Tuesday, December 16, 2008

Sorry Monroe, Russia and China are playing in our backyard

In the nearly 200 years since President James Monroe stated the foreign policy doctrine the bears his name (that would be the Monroe Doctrine of course), the United States has looked at Latin America as our backyard. Now the countries of Latin America and the Caribbean are holding a historic summit, the inaugural "Latin American and Caribbean Summit on Integration and Development" and the United States isn't invited.

But Russia and China are.

You can only take it as another sign of the United State's waning influence in a part of the world we once thought of as "ours". Even while it seemed like the world was eagerly following this past November's presidential election, a region-wide poll found that Latin America was largely indifferent to the outcome; the thought was that neither Obama nor McCain would really focus on the region.

It seemed like it would be very different when George W. took office in 2001. He touted the relationship he developed while governor of Texas with (then) Mexican President Vincente Fox as a sign of America's close relationship with Latin America, but the region quickly fell off Bush's radar. In the end, Chinese President Hu Jintao wound up spending more time in the Latin America than did Bush. China and Russia have also seen their investments in the region triple in recent years, while America's fell by nearly a quarter. China has become Chile's biggest export partner, while Russian companies are making big investments in the energy sectors in Venezuela and Bolivia. The high-profile visit to Venezuela last month by a flotilla of Russian warships is a distraction from the bigger story: Russia's increasing economic influence in the area.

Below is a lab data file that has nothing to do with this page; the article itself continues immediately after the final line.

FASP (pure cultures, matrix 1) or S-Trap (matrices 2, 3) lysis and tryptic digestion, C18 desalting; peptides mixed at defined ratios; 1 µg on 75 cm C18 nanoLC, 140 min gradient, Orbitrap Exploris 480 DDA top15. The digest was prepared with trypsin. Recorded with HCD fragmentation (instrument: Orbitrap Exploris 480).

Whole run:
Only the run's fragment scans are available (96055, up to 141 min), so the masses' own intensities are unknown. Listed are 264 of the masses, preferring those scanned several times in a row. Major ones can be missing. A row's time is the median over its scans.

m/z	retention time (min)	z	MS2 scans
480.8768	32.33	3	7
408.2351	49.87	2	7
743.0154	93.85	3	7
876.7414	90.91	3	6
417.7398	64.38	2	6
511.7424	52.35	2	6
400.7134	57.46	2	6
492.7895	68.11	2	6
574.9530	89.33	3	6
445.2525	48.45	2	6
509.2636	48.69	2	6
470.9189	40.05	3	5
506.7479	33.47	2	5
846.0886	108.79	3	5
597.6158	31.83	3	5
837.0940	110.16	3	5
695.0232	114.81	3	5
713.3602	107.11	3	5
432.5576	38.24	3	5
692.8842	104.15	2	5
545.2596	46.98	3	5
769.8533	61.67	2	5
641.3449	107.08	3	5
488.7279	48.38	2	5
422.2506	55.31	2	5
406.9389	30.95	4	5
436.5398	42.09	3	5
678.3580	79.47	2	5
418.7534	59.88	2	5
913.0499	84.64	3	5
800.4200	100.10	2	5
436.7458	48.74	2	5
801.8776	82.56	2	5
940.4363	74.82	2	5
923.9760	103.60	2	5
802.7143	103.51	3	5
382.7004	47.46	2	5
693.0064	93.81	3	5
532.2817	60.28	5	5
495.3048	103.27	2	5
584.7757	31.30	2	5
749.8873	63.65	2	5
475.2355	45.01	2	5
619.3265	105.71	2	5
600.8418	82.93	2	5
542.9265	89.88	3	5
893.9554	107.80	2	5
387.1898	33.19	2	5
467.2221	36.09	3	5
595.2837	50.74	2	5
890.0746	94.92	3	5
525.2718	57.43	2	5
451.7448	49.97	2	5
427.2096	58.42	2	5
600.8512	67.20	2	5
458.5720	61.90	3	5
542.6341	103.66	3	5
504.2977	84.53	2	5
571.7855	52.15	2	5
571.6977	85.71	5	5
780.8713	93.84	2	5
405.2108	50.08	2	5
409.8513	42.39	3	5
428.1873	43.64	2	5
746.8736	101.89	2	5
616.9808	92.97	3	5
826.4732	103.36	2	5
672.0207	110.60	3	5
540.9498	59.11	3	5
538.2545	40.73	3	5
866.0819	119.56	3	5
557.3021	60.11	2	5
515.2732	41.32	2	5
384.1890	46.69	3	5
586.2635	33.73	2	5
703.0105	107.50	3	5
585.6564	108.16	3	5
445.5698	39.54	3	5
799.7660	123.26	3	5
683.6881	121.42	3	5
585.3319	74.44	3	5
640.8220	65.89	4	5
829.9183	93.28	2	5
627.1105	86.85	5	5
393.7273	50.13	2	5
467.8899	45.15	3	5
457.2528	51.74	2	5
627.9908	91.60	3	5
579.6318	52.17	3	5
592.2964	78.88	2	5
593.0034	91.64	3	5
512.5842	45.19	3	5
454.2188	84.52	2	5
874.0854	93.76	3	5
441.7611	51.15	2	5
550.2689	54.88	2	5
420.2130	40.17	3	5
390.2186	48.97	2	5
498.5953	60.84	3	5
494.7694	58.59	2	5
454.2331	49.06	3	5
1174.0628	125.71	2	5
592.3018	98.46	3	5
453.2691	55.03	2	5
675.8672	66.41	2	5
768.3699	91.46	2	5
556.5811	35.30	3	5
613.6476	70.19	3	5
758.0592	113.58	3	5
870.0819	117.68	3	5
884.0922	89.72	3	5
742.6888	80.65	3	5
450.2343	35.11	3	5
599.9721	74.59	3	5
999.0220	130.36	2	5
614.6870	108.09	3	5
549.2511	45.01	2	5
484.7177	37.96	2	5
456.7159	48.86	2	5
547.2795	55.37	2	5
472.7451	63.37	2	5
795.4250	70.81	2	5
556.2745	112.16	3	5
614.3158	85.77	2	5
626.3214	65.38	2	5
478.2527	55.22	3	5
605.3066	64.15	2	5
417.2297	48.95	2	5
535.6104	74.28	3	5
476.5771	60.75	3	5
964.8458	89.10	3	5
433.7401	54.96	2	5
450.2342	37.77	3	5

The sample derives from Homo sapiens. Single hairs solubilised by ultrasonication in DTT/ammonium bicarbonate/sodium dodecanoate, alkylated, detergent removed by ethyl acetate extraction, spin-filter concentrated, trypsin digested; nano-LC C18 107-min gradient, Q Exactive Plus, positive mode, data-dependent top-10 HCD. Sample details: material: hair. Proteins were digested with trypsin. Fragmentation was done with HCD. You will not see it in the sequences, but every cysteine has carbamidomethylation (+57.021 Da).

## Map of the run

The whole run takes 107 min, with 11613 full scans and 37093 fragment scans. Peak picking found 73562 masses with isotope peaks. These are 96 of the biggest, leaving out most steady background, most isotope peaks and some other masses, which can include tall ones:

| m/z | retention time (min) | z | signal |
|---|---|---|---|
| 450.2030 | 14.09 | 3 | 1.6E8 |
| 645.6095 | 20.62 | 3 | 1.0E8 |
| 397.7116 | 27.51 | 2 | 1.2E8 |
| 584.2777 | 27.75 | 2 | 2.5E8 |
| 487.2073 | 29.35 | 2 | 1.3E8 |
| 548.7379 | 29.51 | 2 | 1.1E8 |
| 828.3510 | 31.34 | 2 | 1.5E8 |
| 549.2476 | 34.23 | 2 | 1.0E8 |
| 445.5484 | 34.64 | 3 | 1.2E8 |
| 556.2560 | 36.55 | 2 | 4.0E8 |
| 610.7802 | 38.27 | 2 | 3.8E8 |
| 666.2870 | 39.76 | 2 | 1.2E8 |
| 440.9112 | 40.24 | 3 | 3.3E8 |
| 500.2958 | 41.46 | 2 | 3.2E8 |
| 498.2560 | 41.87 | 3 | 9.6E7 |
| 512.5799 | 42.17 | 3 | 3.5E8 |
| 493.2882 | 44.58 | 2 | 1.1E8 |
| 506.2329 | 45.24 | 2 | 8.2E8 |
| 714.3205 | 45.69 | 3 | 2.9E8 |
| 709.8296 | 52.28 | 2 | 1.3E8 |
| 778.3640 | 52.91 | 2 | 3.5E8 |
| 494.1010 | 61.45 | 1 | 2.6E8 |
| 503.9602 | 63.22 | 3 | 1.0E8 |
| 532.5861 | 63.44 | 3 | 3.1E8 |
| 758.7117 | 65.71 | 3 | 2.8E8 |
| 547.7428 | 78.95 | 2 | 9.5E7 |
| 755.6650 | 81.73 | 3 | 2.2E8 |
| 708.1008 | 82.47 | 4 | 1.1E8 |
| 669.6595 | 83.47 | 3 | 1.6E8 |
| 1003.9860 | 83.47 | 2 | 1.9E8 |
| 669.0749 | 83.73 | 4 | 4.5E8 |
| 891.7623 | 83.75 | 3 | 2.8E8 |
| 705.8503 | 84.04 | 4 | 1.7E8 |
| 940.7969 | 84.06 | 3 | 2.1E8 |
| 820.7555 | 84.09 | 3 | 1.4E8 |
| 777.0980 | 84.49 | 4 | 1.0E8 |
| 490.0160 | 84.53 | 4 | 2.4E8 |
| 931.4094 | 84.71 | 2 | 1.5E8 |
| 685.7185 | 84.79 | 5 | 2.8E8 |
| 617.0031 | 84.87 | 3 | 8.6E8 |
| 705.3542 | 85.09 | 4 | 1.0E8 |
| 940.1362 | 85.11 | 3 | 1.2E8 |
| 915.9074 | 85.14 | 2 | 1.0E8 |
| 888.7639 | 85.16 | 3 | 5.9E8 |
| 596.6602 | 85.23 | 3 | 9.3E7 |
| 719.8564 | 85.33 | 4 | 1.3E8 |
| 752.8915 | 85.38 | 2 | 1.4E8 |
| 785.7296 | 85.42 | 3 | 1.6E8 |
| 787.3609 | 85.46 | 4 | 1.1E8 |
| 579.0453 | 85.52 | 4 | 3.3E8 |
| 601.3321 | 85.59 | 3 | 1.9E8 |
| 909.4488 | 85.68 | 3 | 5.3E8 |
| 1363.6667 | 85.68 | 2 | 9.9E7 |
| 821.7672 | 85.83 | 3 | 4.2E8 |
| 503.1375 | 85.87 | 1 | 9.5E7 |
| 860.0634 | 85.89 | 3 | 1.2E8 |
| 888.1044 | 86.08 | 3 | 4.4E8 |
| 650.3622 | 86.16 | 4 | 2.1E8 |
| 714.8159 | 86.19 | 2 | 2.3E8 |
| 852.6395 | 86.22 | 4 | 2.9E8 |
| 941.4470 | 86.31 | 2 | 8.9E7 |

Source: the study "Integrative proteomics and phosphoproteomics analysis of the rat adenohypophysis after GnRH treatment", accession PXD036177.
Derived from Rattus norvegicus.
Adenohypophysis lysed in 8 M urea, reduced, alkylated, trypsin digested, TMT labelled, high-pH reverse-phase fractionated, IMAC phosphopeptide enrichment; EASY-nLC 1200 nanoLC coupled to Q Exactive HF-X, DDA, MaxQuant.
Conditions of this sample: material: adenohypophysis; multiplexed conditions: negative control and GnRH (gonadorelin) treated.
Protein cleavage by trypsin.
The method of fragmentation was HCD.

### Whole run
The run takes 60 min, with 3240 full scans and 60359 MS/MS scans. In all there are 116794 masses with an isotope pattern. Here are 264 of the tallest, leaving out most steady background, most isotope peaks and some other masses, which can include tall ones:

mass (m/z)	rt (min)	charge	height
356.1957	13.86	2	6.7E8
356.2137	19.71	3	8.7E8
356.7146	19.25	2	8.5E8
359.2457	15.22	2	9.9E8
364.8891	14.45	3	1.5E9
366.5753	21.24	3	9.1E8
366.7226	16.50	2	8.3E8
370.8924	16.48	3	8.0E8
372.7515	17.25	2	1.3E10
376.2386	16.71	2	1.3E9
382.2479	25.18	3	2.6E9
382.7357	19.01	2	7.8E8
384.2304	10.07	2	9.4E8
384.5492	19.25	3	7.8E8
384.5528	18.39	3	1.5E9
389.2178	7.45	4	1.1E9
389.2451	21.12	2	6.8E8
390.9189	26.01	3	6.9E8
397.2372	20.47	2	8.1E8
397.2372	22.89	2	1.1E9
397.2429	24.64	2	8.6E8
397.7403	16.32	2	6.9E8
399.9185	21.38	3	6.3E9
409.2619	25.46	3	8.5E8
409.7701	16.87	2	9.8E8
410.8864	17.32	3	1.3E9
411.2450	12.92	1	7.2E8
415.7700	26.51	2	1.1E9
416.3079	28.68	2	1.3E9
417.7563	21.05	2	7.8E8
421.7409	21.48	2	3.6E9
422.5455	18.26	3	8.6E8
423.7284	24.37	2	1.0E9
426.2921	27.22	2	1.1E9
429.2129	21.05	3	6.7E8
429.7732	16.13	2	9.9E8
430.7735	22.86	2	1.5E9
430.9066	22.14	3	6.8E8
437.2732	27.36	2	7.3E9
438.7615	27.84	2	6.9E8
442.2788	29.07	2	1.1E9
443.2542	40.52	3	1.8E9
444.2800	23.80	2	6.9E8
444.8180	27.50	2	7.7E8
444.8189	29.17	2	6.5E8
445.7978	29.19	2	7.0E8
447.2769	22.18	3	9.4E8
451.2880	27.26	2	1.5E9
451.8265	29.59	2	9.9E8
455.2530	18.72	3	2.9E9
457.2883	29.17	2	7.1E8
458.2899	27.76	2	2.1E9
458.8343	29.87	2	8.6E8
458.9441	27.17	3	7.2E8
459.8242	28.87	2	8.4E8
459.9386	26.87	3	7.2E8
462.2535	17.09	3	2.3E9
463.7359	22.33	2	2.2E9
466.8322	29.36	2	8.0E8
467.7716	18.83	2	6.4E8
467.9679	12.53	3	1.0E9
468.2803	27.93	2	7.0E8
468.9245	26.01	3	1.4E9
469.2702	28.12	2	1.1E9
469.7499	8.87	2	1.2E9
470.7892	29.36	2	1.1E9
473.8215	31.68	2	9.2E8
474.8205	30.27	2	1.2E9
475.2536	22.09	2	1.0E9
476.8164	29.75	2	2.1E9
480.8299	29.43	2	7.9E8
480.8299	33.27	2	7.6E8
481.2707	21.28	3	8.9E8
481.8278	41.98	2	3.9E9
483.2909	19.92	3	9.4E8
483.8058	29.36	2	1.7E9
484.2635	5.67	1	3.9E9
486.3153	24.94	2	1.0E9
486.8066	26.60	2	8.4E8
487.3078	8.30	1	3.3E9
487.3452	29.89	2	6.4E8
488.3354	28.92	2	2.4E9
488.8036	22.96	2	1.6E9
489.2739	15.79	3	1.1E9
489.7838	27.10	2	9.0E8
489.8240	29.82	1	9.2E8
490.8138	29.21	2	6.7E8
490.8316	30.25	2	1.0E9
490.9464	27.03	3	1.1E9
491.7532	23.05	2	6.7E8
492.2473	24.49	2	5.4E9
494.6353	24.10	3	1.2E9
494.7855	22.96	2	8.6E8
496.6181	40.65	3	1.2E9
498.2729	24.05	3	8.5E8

So then it shouldn't be a surprise that the United States is becoming a less important player in Latin America - just because you think a place is your back yard, that doesn't mean you can ignore it and expect that circumstances will never to change. One last thing that will probably irk some folks in Washington - the conference will be the coming out party for Cuba's Raul Castro who is making his first trip abroad since taking over the leadership of Cuba from his brother Fidel.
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